“Am I living to work or working to live?” 

The temporary halt that the coronavirus brought has reopened doors regarding worklife after Covid. It also opened opportunities for people to know themselves better, to identify their desires and passions, and to seriously think about how they want their lives to look in a “post-COVID” world. 

This past year has played a crucial role in the lives of many, especially those who used to work and continue to work 9-to-5 jobs. Many have been laid off – some temporarily, others permanently, as a result of the pandemic hitting local, nationwide, and global businesses. 

The downtime and the change in working conditions have opened the eyes of many to the unhappiness and discontent employees may have ignored or tried to hide over the years. 

Now that many see new possibilities, more people are taking a leap of faith. There are more employees quitting their jobs, making this season one of the major turning points in their lives. 

As a global coaching organization focused on leadership development and executive coaching, our firm has been uniquely interested in staying current on the impact this change in work culture may bring.

Why is employee resignation on the rise? 

While more countries are getting ready to say goodbye to pandemic restrictions once the government declares it, employees are also getting ready to move on and leave their current jobs this year. 

COVID-19 may have taken the jobs of many, but it has also given employees the opportunity to assess the kind of relationship they want to have with work. 

Jennifer Liu of Make It and Veronica Comb of TechRepublic identified some of the reasons for this “great resignation” as listed below: 

  1. Employees want to keep working from home. 
  2. Employees who are behind on rental payment are considering changing locations.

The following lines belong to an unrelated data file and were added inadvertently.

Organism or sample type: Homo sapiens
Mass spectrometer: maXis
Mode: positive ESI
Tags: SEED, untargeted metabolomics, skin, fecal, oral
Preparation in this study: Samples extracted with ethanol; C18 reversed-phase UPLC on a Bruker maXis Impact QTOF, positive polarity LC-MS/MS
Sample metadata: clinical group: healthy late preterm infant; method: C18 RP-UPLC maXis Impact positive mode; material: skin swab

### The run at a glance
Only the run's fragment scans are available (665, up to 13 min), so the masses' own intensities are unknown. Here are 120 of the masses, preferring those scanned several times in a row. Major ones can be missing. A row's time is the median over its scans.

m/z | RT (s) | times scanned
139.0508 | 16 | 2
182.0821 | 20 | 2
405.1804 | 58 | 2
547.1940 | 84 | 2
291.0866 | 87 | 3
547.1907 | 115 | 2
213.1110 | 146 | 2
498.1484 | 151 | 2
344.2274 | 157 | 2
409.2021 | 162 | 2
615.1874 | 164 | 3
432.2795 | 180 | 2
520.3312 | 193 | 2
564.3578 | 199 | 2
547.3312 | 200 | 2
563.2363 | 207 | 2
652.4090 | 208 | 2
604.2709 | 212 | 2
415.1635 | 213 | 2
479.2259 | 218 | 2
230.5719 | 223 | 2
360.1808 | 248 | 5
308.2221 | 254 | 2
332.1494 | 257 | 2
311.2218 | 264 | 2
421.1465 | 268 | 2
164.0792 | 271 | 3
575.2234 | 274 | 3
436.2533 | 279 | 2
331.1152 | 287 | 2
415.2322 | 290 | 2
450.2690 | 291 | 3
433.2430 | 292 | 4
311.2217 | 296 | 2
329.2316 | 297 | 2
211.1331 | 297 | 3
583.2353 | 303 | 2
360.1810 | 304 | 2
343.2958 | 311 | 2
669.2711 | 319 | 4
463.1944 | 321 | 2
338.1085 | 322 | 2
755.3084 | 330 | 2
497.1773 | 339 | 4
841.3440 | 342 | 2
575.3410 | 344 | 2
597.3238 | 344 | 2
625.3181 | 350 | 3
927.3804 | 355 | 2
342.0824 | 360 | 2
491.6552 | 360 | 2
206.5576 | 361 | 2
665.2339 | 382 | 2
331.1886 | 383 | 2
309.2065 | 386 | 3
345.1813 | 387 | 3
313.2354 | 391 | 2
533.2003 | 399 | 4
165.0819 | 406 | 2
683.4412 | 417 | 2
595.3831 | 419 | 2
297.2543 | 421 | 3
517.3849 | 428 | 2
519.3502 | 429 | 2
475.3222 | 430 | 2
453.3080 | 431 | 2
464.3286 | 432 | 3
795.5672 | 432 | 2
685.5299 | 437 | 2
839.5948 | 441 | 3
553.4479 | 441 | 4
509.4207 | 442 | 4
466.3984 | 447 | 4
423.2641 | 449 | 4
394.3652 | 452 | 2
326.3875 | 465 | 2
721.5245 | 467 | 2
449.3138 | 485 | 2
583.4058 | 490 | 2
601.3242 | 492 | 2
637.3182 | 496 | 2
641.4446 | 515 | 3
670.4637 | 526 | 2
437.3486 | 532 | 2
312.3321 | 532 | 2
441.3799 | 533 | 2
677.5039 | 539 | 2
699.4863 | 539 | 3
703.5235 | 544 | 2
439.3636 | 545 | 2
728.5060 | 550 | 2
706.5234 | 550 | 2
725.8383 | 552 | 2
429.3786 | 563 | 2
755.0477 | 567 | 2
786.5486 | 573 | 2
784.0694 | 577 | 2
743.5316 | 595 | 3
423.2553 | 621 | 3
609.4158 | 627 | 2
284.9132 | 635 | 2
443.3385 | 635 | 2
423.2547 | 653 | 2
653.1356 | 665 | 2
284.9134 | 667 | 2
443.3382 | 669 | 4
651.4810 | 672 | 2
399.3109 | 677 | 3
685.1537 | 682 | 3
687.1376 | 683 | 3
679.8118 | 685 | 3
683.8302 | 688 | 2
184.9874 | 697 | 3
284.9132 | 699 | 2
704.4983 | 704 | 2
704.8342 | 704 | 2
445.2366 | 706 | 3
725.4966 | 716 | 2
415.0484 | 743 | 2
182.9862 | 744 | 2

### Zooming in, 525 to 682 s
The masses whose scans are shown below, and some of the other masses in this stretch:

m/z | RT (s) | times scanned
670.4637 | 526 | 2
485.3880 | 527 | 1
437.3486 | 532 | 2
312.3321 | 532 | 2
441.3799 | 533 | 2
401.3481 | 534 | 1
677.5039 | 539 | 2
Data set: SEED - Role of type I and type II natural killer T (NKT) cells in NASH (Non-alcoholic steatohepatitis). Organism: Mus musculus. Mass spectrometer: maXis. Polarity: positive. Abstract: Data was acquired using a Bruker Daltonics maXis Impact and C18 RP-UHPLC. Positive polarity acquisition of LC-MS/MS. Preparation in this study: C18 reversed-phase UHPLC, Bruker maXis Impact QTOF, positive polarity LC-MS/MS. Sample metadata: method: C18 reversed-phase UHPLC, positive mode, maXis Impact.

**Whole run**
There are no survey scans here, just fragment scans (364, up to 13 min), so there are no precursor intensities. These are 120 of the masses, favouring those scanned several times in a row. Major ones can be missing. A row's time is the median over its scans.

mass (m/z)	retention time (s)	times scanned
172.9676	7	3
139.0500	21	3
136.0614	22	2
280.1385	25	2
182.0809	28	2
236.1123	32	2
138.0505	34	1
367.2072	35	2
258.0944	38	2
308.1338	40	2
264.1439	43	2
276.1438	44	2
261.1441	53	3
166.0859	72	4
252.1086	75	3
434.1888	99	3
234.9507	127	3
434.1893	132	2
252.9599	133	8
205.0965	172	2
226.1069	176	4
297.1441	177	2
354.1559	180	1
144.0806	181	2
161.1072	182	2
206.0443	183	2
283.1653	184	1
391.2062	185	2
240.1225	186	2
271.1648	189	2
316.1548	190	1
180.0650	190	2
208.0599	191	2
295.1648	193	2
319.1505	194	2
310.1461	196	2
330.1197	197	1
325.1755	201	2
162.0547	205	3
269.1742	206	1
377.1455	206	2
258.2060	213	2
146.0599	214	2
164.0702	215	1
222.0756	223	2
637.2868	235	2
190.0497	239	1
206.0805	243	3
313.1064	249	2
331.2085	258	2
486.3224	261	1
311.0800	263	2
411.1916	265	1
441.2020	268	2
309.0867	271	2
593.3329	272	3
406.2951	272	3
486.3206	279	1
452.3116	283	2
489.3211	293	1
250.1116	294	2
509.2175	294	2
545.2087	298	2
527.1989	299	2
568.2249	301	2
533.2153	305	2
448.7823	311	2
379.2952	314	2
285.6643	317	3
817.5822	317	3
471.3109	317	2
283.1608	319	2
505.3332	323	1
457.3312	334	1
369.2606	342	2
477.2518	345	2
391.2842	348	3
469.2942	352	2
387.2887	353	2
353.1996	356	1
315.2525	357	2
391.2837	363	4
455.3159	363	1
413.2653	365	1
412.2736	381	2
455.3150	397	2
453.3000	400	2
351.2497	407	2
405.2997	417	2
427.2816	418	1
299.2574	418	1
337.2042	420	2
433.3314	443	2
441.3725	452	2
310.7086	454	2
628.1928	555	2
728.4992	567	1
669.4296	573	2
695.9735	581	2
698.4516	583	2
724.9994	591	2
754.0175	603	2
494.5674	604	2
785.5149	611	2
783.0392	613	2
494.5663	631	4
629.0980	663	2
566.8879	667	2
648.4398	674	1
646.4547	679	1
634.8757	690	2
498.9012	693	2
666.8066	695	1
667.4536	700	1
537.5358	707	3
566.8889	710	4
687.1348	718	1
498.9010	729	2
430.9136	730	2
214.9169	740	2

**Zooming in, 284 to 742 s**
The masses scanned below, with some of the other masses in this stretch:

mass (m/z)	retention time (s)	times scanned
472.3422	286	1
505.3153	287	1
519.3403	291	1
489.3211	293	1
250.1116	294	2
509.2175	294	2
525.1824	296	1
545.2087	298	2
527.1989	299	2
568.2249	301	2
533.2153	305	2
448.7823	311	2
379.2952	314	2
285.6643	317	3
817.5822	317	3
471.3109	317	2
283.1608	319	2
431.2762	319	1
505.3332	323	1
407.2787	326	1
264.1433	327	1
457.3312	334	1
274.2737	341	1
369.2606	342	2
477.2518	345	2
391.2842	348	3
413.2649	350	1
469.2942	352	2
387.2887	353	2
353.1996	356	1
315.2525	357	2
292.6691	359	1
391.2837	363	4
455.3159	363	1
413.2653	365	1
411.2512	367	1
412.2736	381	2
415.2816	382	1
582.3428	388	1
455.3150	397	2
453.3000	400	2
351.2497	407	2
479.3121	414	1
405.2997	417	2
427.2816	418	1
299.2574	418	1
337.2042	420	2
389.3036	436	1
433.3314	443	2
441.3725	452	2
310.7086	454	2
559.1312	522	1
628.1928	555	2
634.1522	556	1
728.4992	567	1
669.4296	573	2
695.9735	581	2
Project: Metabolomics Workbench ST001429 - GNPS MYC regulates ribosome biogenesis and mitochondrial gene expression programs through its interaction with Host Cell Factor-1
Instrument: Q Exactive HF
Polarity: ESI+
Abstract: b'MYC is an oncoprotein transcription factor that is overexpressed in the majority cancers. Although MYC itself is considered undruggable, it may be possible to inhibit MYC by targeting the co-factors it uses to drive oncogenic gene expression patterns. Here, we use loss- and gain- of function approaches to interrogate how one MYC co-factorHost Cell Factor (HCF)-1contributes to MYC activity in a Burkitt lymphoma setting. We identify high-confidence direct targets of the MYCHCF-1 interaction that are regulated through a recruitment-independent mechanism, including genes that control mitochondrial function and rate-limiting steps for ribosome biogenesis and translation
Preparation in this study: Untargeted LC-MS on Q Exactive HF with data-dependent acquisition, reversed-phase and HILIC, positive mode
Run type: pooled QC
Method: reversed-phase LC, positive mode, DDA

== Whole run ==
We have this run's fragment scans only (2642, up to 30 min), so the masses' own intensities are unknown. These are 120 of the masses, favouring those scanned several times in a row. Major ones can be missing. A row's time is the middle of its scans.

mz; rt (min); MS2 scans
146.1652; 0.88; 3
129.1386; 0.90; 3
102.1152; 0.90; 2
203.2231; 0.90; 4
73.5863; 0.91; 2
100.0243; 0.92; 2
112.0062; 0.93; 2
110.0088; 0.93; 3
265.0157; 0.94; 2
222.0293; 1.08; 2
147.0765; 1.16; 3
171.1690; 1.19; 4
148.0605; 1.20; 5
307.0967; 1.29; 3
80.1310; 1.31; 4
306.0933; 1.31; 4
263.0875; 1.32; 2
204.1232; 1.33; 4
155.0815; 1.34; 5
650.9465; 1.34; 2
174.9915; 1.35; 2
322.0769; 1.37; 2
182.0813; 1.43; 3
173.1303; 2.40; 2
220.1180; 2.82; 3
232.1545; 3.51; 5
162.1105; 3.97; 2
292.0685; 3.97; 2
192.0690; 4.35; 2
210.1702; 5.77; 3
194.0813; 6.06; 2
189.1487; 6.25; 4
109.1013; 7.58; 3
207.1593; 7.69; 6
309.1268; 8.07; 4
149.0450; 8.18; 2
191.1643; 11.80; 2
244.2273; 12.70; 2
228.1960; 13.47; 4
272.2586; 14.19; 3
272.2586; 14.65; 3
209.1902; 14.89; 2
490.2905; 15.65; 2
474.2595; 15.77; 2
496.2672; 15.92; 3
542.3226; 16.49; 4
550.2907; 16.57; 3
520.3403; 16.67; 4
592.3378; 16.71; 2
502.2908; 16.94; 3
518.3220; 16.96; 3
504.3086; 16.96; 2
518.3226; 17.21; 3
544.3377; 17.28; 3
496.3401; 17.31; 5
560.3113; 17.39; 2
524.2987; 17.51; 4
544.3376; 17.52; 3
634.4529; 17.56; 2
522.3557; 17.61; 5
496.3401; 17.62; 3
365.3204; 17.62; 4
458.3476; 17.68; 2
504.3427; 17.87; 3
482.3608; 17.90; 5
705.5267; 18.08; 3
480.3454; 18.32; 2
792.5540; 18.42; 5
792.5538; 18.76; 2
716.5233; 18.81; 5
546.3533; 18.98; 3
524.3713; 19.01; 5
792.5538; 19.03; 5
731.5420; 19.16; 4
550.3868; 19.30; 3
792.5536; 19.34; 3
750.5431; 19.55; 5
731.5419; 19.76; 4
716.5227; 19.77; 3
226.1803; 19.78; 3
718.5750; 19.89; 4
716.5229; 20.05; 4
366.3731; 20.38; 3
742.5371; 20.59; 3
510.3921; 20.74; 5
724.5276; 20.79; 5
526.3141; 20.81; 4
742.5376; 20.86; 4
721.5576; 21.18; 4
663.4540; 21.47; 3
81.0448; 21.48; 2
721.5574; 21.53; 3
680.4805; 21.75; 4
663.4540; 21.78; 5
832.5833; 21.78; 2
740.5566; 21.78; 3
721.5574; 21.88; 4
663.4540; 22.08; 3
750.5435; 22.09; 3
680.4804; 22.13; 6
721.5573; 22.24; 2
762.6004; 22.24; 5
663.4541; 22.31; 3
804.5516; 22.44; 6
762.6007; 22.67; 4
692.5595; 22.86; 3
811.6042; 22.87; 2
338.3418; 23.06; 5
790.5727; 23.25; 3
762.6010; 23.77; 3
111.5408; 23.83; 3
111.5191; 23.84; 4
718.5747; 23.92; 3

3. Employees who have saved something up are considering changing careers to become entrepreneurs.
  4. Employees are concerned about their career advancement.
  5. Employees have rethought their skillset.
  6. Employees are tired of the lack of appreciation for the work they do.
  7. Employees refuse to endure poor employee management.
  8. Employees got a pay freeze or cut despite these challenging times.
  9. Employees are bored with their job.
  10. The discrimination between high-level executives and low-level employees became more evident as the company decides who can work from home with flexible hours and who should be physically present at work. 

According to Time 

“The modern office was created after World War II, on a military model—strict hierarchies, created by men for men, with an assumption that there is a wife to handle duties at home.”  

Now that another tragedy hit the globe that affected billions of people, the way things were run before the pandemic does not make sense to countless employees who used to work 9-to-5 jobs, five days a week.  

Reassessment of company culture should be one of the main priorities – if not the top priority – of offices and workplaces. 

The work-from-home setup has opened the reality of the broad disconnect between employers and employees. Employers have drastically underestimated the effect of toxic work culture, which is one of the primary reasons for employee resignation.  

Furthermore, this new work arrangement also opened the eyes of many to the possibilities of providing for their family while staying with them at home.